Thursday, April 27, 2006

A tax on both houses...

When I first read this post by HoCoBlog this morning, I wondered: “Where is he coming from?” The idea he’s proposing isn’t half bad – though projecting five children in my future is probably a little generous (and don’t even get me started on living in Carroll County) – but it just came out of nowhere. Or so it seemed until I read through the Howard County Times at lunch and found that the concept is being pushed by all of the Republican candidates for county council (if only the Democratic candidates could work so well together…)

Here’s a long excerpt – the plan requires a good amount of explaining:

Republican County Council candidates Tom D'Asto, Gina Ellrich, Greg Fox, Tony Salazar and Donna Thewes unveiled the plan this week. It is aimed at giving homeowners a tax break when they buy a more expensive home in the county.

The plan would allow homeowners to transfer some of the savings they realize from the county's cap on property tax increases to a more expensive home in the county.

The goal is to encourage people to buy better homes without worrying about facing huge hikes in property taxes, Fox said.

The plan relies in part on a county law that prohibits property tax bills from rising more than 5 percent annually, no matter how large the state's tax assessment of the property rises.

In essence, the GOP plan would allow a homeowner to transfer to a more expensive home the tax savings from the cap that he or she is realizing on a current home.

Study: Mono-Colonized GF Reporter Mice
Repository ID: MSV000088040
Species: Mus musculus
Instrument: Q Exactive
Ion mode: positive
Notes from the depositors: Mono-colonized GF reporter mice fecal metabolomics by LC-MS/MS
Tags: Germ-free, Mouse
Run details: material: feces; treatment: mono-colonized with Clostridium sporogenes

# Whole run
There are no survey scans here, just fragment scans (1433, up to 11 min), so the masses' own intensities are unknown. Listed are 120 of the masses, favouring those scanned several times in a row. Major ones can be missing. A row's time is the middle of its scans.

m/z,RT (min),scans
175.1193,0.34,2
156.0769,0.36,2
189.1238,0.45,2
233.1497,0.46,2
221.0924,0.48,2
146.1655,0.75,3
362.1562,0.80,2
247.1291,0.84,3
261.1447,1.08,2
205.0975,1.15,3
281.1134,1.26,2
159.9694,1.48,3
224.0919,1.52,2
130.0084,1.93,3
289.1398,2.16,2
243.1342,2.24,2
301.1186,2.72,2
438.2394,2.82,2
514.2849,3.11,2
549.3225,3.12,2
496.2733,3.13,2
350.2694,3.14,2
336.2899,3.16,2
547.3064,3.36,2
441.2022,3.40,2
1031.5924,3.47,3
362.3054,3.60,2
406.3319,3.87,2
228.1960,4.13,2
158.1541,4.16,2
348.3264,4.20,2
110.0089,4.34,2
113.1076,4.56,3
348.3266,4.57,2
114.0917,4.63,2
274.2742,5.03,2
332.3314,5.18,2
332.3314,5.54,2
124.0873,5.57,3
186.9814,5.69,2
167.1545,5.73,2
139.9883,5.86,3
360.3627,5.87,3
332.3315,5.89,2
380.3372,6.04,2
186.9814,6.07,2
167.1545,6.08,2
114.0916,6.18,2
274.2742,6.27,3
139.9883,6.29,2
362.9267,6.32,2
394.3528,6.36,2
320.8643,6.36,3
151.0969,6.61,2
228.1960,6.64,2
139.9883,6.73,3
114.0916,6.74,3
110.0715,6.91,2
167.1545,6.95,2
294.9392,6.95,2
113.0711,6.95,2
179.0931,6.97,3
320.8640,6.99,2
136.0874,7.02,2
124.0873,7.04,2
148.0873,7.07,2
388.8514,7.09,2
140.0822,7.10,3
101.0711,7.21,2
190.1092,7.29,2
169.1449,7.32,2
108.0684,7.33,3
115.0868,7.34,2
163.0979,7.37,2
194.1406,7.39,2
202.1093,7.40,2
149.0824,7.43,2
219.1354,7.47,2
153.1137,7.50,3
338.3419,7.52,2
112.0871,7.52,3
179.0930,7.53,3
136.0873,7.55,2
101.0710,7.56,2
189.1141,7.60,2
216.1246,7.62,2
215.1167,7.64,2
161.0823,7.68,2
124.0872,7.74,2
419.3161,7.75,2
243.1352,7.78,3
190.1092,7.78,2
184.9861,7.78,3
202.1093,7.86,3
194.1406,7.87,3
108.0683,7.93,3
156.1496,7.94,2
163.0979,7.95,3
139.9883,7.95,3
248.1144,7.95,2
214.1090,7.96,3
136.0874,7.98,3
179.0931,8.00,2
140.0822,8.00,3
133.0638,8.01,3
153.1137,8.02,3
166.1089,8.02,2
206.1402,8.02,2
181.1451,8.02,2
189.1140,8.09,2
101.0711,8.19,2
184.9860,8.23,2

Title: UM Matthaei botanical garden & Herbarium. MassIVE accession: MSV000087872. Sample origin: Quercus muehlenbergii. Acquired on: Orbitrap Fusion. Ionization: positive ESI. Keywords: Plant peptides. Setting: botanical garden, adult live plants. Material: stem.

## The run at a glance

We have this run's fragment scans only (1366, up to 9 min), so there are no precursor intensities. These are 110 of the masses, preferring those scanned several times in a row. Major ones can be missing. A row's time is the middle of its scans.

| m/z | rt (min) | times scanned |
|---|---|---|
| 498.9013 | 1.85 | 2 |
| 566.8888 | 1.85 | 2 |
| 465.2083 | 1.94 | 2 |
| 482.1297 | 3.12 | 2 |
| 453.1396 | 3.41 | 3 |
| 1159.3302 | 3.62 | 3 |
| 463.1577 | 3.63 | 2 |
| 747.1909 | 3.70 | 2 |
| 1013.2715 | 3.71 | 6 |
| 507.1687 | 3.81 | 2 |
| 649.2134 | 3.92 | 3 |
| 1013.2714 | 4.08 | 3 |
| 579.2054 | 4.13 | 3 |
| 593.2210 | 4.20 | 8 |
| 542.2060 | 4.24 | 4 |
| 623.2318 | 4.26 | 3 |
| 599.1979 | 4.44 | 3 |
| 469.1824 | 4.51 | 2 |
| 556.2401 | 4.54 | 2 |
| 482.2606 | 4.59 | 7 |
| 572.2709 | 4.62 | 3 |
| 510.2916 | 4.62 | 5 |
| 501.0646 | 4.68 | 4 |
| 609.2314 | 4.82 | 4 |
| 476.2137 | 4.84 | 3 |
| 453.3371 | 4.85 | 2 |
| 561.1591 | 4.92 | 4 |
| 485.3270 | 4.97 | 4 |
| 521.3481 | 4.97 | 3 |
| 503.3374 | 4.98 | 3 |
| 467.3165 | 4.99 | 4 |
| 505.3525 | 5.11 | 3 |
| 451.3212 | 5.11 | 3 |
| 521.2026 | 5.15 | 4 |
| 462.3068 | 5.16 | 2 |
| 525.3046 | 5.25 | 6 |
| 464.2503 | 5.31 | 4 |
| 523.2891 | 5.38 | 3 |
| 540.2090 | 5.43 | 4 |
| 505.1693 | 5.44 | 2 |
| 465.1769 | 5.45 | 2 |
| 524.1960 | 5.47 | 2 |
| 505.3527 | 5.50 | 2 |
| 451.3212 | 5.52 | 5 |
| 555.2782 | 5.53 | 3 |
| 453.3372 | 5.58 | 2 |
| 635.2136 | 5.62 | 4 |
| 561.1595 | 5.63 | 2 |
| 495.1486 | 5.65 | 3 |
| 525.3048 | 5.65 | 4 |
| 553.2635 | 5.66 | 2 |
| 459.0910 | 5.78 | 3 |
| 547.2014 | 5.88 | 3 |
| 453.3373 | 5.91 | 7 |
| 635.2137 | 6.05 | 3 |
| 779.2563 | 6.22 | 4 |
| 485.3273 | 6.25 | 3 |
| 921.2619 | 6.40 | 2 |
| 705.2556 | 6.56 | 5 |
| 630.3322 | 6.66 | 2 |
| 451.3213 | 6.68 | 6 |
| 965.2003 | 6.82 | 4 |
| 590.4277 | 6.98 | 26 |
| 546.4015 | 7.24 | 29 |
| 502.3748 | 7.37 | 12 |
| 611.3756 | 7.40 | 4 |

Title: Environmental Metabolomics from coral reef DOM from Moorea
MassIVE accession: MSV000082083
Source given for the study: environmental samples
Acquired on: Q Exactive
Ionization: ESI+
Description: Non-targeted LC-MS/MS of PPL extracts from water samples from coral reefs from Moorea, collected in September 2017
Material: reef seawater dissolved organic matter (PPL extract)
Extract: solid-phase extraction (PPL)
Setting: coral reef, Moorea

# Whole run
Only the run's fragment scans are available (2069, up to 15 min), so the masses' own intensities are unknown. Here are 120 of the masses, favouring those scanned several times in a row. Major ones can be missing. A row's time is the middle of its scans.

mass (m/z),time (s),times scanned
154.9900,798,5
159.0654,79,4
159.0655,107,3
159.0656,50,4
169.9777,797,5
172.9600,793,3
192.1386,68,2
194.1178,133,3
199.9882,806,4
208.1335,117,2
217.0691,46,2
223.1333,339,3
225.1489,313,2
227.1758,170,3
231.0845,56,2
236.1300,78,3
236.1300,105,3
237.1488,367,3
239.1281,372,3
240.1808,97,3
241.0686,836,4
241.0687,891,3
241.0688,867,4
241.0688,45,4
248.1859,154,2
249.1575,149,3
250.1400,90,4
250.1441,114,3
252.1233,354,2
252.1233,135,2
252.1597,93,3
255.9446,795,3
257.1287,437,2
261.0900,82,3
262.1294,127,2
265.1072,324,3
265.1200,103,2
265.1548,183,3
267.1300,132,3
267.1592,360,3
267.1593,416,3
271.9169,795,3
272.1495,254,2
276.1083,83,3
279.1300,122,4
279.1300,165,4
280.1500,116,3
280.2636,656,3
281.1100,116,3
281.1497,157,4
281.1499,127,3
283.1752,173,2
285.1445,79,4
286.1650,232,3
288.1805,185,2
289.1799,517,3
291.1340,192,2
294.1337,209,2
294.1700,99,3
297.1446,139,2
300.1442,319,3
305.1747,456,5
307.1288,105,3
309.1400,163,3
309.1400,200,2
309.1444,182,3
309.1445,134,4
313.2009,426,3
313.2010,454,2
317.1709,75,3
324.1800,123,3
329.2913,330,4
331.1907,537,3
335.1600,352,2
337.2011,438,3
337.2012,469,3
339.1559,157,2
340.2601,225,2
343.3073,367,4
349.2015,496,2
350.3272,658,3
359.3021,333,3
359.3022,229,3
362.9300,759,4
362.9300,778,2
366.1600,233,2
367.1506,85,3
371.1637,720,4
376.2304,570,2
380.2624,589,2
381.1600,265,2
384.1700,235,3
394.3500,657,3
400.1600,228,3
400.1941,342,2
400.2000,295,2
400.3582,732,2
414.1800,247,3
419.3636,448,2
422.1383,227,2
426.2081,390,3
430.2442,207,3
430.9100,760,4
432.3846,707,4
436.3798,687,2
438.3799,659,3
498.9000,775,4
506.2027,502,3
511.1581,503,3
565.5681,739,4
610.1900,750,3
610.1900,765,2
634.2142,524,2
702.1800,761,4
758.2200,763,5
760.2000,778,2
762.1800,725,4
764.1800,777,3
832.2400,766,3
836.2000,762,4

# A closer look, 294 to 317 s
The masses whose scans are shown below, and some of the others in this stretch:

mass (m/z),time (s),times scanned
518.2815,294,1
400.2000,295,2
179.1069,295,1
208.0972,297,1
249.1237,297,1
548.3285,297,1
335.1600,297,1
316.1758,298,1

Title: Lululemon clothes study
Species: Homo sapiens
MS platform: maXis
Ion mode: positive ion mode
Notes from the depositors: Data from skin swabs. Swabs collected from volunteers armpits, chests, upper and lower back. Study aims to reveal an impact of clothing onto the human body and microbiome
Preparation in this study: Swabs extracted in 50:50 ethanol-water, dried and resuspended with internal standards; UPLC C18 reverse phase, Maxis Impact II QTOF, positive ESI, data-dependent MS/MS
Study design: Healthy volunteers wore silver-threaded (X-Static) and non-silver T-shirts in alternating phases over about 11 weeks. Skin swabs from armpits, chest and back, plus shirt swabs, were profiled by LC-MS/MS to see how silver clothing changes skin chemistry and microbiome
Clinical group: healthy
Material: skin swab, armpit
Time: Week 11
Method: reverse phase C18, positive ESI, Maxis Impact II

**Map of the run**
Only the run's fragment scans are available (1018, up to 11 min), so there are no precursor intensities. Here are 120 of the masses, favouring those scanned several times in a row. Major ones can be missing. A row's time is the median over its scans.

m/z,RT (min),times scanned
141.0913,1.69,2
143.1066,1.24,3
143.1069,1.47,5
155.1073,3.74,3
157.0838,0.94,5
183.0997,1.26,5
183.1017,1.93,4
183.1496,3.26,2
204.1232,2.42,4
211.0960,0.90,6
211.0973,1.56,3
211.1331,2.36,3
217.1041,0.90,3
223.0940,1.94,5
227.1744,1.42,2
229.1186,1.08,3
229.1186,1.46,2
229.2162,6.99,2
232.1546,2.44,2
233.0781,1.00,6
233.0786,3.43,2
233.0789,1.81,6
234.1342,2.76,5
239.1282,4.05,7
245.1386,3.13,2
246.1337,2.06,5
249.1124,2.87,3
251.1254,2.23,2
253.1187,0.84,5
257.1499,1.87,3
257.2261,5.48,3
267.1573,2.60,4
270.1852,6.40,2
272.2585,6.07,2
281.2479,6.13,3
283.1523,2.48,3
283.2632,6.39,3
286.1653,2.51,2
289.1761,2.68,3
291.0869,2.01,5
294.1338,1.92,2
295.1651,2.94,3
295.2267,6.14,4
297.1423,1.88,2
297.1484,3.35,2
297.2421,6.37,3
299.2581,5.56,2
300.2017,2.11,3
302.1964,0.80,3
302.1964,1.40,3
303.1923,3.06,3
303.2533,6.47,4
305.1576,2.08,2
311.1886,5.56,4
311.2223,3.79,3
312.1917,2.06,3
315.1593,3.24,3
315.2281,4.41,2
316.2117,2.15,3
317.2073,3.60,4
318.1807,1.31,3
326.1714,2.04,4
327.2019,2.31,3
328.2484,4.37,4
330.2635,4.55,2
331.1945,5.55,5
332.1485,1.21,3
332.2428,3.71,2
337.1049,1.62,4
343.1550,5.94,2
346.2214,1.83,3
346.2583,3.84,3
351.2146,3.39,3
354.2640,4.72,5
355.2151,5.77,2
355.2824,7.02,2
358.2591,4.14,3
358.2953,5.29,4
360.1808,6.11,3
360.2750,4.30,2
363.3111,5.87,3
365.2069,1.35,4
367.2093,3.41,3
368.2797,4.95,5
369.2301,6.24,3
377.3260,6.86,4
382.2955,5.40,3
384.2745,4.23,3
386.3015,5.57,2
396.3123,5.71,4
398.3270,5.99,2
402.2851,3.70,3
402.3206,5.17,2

The candidates painted a scenario in which a homeowner living in a house assessed at $450,000 pays taxes, thanks to the cap, on $300,000 of that value - a $150,000 difference.

Under current county law, if that homeowner then buys a home assessed at $525,000, he or she must pay property taxes based on the full assessment.

The GOP plan would allow the homeowner to subtract from their new tax assessment the $150,000 savings he or she realized on their former home. That means the owner would pay property taxes on $375,000 of the new $525,000 home.

Any increases in the annual tax bill on the house would grow from $375,000 and not $525,000.
And here’s what HoCoBlog had to say in his update (you really should read his post for a better idea of how this would work in real life):
I don't think the article adequately explains the benefits to Seniors downsizing to a less expensive home with a greater property tax bill. It also doesn't explain that the plan would still phase in the assessment on the new property.
The plan certainly sounds interesting, but it makes me wonder at what point we (the taxpayers, that is) dedicate too many resources to homeowners, and I say this as one who finally gets to enjoy the fruits of 60 years of federal (and state and local) tax/housing policies.

Between the mortgage interest deduction, phased-in assessments, and other perks, homeowners are already given considerable priority over renters in our tax code; over $120 billion in federal tax dollars are foregone each year because of the mortgage deduction.

Don’t get me wrong, I’m not advocating for the repeal of the mortgage interest deduction, at least not until I’m paying considerably less in interest. But, at some point, we have to say enough is enough with middle class homeowner entitlements and special treatment.

Yes, I know it sucks to have your annual property tax bill more than double when you move into a new home that is maybe worth only 30 percent more than your previous one. But it’s hard for me to have much sympathy for someone spending upwards of a half a million dollars on a home.